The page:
Isaiah is a prophet of the Exodus. His rich and beautiful prophecy contains a dramatic exodus triple-whammy, as he promises first rescue from Assyria, then redemption from Babylon, and finally redemption from sin itself, in a fashion that echoes the exodus but turns it completely on its head. Those who know the story of Moses and Pharaoh, plagues and Passover, will recognize the shape of what Isaiah prophesies—but they will also be astonished by the way he presents the denouement.

In the first half of Isaiah, the shape of Israel’s deliverance is familiar. There is a Pharaoh figure, the king of Assyria, who thinks he is stronger than Yahweh and is keen to oppress God’s people, but who (it turns out) is being used by God to achieve his purposes. There is the assurance that God will come down in fire, that the Assyrians will be first struck with plagues and then wiped out in one day, and that Israel will be rescued, return to their land by crossing a river on dry land, and sing the song of Exodus 15 on the far side (Isaiah 10–12). There is the promise of tragedy upon the unbelieving city and judgment upon the dragon that is in the sea, while God’s people are brought back from Egypt and ascend his mountain to eat and drink with him (24–27). When we finally meet Sennacherib, king of Assyria, we already know what will happen. We find a threat to God’s people, trash talk from the enemy, false promises, and desperate prayer to the God of heaven’s armies. And then it happens. The angel of Yahweh goes out, at night, and strikes down the Assyrians by the thousands. The world’s most powerful empire is defeated in twelve hours, along with their gods, and Israel wakes in the morning to find their salvation accomplished without their having lifted a finger (36–37). The God of the exodus lives. His people are free.

But not for long. Just over a century later, Babylon will play the role of Egypt, and Judah will once again be in captivity to a foreign power, banished to a foreign land, and surrounded by foreign gods. So another exodus is needed, one in which God redeems his people from slavery, exposes the impotence of idols, releases prisoners from bondage, dries up the rivers and makes a way through the sea, provides water to the thirsty from a rock in the wilderness, and enables Israel to flee in joy, saying “Yahweh has redeemed his servant Jacob!” (Isa. 48:20; see Isaiah 40–48). Babylon and her gods will come to nothing. Israel will be free.

But not for long. And this is where Isaiah starts to turn everything on its head, like a pianist playing a familiar piece of music but crossing her hands over. Judah’s problem, we discover, is deeper than physical captivity and harder to crack than mere armies. They are captive to sin itself: their iniquity, their faithlessness, their tendency to revert to idolatry even after they have been rescued again and again. In their captivity, they are inclined to think that God has forgotten them. Yet as with Israel’s oppression in Egypt, Yahweh remembers: “Can a woman forget her nursing child, that she can have no compassion on the son of her womb? Even these may forget, yet I will not forget you. Behold, I have engraved you on the palms of my hands” (Isa. 49:15–16). With exodus imagery pouring forth—“O arm of Yahweh; awake. . . . Was it not you who cut Rahab in pieces, who pierced the dragon? Was it not you who dried up the sea,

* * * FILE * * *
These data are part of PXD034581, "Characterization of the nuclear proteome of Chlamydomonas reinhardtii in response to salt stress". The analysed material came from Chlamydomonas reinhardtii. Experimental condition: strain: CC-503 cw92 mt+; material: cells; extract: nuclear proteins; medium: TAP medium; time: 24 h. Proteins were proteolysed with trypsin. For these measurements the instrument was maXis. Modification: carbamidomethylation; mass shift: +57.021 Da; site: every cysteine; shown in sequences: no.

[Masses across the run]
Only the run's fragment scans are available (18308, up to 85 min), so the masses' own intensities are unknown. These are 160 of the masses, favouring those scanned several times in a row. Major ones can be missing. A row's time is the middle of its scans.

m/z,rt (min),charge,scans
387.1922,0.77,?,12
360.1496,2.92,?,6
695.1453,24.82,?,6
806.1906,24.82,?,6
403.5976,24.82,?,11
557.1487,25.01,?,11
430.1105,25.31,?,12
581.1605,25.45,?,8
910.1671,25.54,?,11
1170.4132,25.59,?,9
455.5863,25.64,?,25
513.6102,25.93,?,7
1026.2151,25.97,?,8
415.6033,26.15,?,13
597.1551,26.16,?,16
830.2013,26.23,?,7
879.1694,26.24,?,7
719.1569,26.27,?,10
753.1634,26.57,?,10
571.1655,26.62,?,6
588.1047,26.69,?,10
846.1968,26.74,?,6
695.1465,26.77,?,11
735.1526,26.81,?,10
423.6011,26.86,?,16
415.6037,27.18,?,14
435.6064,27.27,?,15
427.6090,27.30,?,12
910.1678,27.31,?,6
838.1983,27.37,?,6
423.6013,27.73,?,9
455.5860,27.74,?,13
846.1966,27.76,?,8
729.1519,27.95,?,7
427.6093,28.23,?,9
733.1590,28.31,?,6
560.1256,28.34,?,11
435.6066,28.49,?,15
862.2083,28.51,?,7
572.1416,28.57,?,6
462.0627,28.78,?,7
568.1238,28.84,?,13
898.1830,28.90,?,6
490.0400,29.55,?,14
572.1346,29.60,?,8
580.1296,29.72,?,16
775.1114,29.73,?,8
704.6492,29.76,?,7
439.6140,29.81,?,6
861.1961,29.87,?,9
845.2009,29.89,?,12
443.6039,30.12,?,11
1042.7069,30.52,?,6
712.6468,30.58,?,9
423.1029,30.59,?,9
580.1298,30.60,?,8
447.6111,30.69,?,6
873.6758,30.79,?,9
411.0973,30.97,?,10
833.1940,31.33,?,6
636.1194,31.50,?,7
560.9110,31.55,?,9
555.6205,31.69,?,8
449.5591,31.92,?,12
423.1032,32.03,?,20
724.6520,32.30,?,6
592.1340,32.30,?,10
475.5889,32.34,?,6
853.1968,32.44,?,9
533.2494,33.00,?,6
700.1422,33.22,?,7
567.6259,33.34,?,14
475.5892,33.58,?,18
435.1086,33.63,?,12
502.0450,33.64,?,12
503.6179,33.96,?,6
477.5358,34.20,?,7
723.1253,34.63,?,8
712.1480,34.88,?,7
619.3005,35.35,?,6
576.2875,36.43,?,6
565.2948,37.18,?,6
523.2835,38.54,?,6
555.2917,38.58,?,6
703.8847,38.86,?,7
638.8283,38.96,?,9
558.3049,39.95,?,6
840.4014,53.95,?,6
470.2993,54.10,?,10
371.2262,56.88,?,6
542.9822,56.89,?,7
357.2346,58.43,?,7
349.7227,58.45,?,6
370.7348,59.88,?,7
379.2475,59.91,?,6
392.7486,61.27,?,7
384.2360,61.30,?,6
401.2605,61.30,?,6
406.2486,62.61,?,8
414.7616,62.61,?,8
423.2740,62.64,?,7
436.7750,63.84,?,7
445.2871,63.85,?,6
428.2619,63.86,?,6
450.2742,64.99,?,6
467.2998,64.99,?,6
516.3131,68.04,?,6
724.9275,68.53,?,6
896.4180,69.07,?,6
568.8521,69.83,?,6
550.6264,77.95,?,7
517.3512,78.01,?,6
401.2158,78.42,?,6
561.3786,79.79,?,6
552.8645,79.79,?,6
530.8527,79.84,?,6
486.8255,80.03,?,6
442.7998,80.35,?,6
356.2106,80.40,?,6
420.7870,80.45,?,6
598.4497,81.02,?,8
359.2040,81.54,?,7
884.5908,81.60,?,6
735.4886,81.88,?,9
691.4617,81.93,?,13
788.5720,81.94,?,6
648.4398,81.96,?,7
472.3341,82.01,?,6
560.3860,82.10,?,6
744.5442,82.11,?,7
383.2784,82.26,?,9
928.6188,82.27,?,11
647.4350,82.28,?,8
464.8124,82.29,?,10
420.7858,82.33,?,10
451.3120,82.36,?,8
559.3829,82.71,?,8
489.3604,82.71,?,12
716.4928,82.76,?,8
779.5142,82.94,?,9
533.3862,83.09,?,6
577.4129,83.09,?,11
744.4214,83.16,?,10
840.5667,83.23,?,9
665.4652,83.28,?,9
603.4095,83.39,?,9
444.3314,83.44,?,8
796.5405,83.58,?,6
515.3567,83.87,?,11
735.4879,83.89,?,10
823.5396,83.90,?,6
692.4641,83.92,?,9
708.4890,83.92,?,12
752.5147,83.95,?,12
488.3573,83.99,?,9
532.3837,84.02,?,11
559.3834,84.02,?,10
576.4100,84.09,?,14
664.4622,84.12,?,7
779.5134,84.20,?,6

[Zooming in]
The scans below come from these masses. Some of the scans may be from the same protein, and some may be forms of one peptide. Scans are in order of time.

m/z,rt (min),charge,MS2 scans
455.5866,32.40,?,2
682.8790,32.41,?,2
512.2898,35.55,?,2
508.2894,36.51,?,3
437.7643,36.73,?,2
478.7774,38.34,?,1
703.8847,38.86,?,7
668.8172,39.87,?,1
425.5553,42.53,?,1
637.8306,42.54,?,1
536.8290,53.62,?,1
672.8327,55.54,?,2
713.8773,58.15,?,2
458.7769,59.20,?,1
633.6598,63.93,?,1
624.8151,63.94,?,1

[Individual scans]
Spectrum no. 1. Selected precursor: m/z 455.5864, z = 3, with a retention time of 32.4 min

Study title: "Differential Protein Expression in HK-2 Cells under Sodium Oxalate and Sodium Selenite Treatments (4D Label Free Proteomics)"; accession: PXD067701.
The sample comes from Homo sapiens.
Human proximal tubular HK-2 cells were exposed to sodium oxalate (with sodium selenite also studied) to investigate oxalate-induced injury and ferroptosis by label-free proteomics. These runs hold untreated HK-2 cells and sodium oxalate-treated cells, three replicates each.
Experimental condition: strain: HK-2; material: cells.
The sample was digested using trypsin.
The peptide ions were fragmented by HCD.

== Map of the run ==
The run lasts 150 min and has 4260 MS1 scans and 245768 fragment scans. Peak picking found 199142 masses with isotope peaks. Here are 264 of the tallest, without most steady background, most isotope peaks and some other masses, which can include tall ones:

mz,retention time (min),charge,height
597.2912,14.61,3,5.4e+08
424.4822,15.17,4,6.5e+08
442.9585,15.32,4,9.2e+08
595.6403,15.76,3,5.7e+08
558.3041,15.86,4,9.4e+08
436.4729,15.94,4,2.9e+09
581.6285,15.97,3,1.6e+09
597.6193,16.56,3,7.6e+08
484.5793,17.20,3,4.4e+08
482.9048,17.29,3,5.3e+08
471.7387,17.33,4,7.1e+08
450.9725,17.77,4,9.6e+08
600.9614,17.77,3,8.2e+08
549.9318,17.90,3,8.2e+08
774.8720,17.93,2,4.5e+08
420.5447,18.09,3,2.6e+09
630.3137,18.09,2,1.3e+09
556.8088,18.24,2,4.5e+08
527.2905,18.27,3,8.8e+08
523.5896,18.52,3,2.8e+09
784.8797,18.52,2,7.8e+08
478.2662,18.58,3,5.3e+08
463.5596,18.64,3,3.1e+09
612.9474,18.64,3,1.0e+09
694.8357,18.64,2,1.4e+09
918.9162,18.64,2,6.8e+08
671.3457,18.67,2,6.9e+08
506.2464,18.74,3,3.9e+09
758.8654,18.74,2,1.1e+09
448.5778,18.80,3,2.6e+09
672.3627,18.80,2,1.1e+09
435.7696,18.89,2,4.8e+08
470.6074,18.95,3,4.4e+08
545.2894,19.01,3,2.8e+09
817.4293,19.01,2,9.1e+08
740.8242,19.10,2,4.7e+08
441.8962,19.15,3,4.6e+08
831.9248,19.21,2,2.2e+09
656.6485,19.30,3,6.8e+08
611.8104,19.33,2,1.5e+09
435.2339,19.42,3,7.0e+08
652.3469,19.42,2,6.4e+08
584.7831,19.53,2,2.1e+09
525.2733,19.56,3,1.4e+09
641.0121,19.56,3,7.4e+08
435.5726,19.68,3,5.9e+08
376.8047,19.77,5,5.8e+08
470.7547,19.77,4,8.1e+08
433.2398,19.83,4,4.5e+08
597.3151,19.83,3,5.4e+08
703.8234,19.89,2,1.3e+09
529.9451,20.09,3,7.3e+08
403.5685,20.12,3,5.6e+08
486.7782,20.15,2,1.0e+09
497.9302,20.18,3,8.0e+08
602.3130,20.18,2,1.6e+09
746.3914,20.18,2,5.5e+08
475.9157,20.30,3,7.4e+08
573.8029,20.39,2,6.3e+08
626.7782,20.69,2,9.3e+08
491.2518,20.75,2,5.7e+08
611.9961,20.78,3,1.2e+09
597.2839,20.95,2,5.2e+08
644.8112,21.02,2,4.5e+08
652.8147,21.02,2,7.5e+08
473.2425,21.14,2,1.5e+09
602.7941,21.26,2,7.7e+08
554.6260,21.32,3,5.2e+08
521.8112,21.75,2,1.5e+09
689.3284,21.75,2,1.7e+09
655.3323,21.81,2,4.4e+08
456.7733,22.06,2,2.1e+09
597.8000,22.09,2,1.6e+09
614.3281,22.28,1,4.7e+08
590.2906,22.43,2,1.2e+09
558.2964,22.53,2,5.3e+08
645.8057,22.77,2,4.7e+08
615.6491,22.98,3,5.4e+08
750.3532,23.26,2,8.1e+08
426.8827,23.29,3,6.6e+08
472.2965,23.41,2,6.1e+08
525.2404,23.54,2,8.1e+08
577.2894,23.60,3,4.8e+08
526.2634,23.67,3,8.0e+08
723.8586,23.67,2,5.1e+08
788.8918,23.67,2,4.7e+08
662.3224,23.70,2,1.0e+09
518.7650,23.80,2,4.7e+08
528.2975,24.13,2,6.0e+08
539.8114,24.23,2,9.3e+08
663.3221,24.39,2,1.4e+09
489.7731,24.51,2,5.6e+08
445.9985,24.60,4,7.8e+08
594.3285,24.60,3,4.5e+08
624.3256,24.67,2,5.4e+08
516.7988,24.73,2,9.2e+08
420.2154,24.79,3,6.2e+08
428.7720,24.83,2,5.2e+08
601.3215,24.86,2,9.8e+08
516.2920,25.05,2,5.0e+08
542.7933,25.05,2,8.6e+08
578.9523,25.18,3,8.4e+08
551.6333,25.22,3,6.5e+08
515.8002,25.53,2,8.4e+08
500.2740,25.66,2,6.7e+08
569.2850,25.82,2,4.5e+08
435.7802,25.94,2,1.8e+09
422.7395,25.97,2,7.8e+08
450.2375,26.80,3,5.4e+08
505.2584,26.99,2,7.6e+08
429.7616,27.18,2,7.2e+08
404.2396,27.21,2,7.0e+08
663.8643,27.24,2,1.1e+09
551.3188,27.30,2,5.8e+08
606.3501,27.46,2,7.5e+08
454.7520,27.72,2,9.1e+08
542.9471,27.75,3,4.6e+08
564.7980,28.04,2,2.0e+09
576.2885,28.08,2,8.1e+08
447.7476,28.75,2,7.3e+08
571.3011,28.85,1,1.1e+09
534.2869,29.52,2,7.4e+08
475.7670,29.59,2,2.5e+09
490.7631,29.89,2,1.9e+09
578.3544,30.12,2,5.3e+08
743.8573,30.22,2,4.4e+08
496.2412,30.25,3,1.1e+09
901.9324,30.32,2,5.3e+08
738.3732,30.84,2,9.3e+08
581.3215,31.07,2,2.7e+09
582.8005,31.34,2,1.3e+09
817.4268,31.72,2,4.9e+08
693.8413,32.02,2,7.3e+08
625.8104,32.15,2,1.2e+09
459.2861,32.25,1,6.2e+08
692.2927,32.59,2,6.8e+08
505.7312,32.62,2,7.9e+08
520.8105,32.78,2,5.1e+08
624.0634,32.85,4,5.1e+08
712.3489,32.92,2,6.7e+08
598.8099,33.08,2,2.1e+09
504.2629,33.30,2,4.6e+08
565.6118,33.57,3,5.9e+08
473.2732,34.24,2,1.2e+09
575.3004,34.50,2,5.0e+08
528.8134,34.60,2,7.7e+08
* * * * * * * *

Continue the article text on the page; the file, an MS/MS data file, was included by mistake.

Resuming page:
the waters of the great deep, who made the depths of the sea a way for the redeemed to pass over?” (Isa. 51:9–10)—we anticipate a new act of deliverance, not just temporarily from the latest invader, but once and for all (49–51).

The arm of Yahweh, as we know, is about strength, power, even violence: the mighty hand and the outstretched arm that rain hailstones like fists and split the ocean. So as Isaiah begins to celebrate Judah’s redemption, we are not surprised to hear that it comes about because “Yahweh has bared his holy arm before the eyes of all nations,” and that his servant will be “high and lifted up” (Isa. 52:10, 13).

 Here it comes: the violent showdown we have all been waiting for. We can hear Wagner’s Ride of the Valkyries beginning in the background.

But the orchestra goes silent. Suddenly, the concert hall is deathly quiet. No trumpets or horns sound; the strings are muffled, and the oboes have been gently put back on the floor. The only sound we can hear is a plaintive cry, and as we peer at the stage in astonishment, we notice that it is coming from a manger, or the graveside of a friend, or a hillside garden, or even a cross. It is the cry of one like a root out of dry ground, with no beauty that we should desire him, despised and rejected by men, a man of sorrows and acquainted with grief (Isa. 53:2–3). Here, we learn, is what the arm of Yahweh actually looks like in person: one who bears our griefs, carries our sorrows, is pierced for our transgressions, and is crushed for our iniquities (53:5). That is how Israel will be accounted righteous. That is what causes barren women to burst into song and thirsty travelers from every nation to descend on Jerusalem for a free banquet (53–55).

We didn’t think the new exodus would look like that at all. We were so busy looking for God in the plagues or chariots hurled into the sea that we missed him in the fragile baby drifting downstream in a basket, and in the lamb’s blood smeared across the doorpost, and in the two goats who face death and exile to take away the sins of the people. The God of the exodus is still high and lifted up, and he still redeems with a mighty hand and an outstretched arm. But now he is high and lifted up on a cross, and his arms are outstretched sideways, and his mighty hands have nails in them. Isaiah is as surprised as anyone: “Who has believed what he has heard from us? And to whom has the arm of Yahweh been revealed?” (53:1). Who indeed?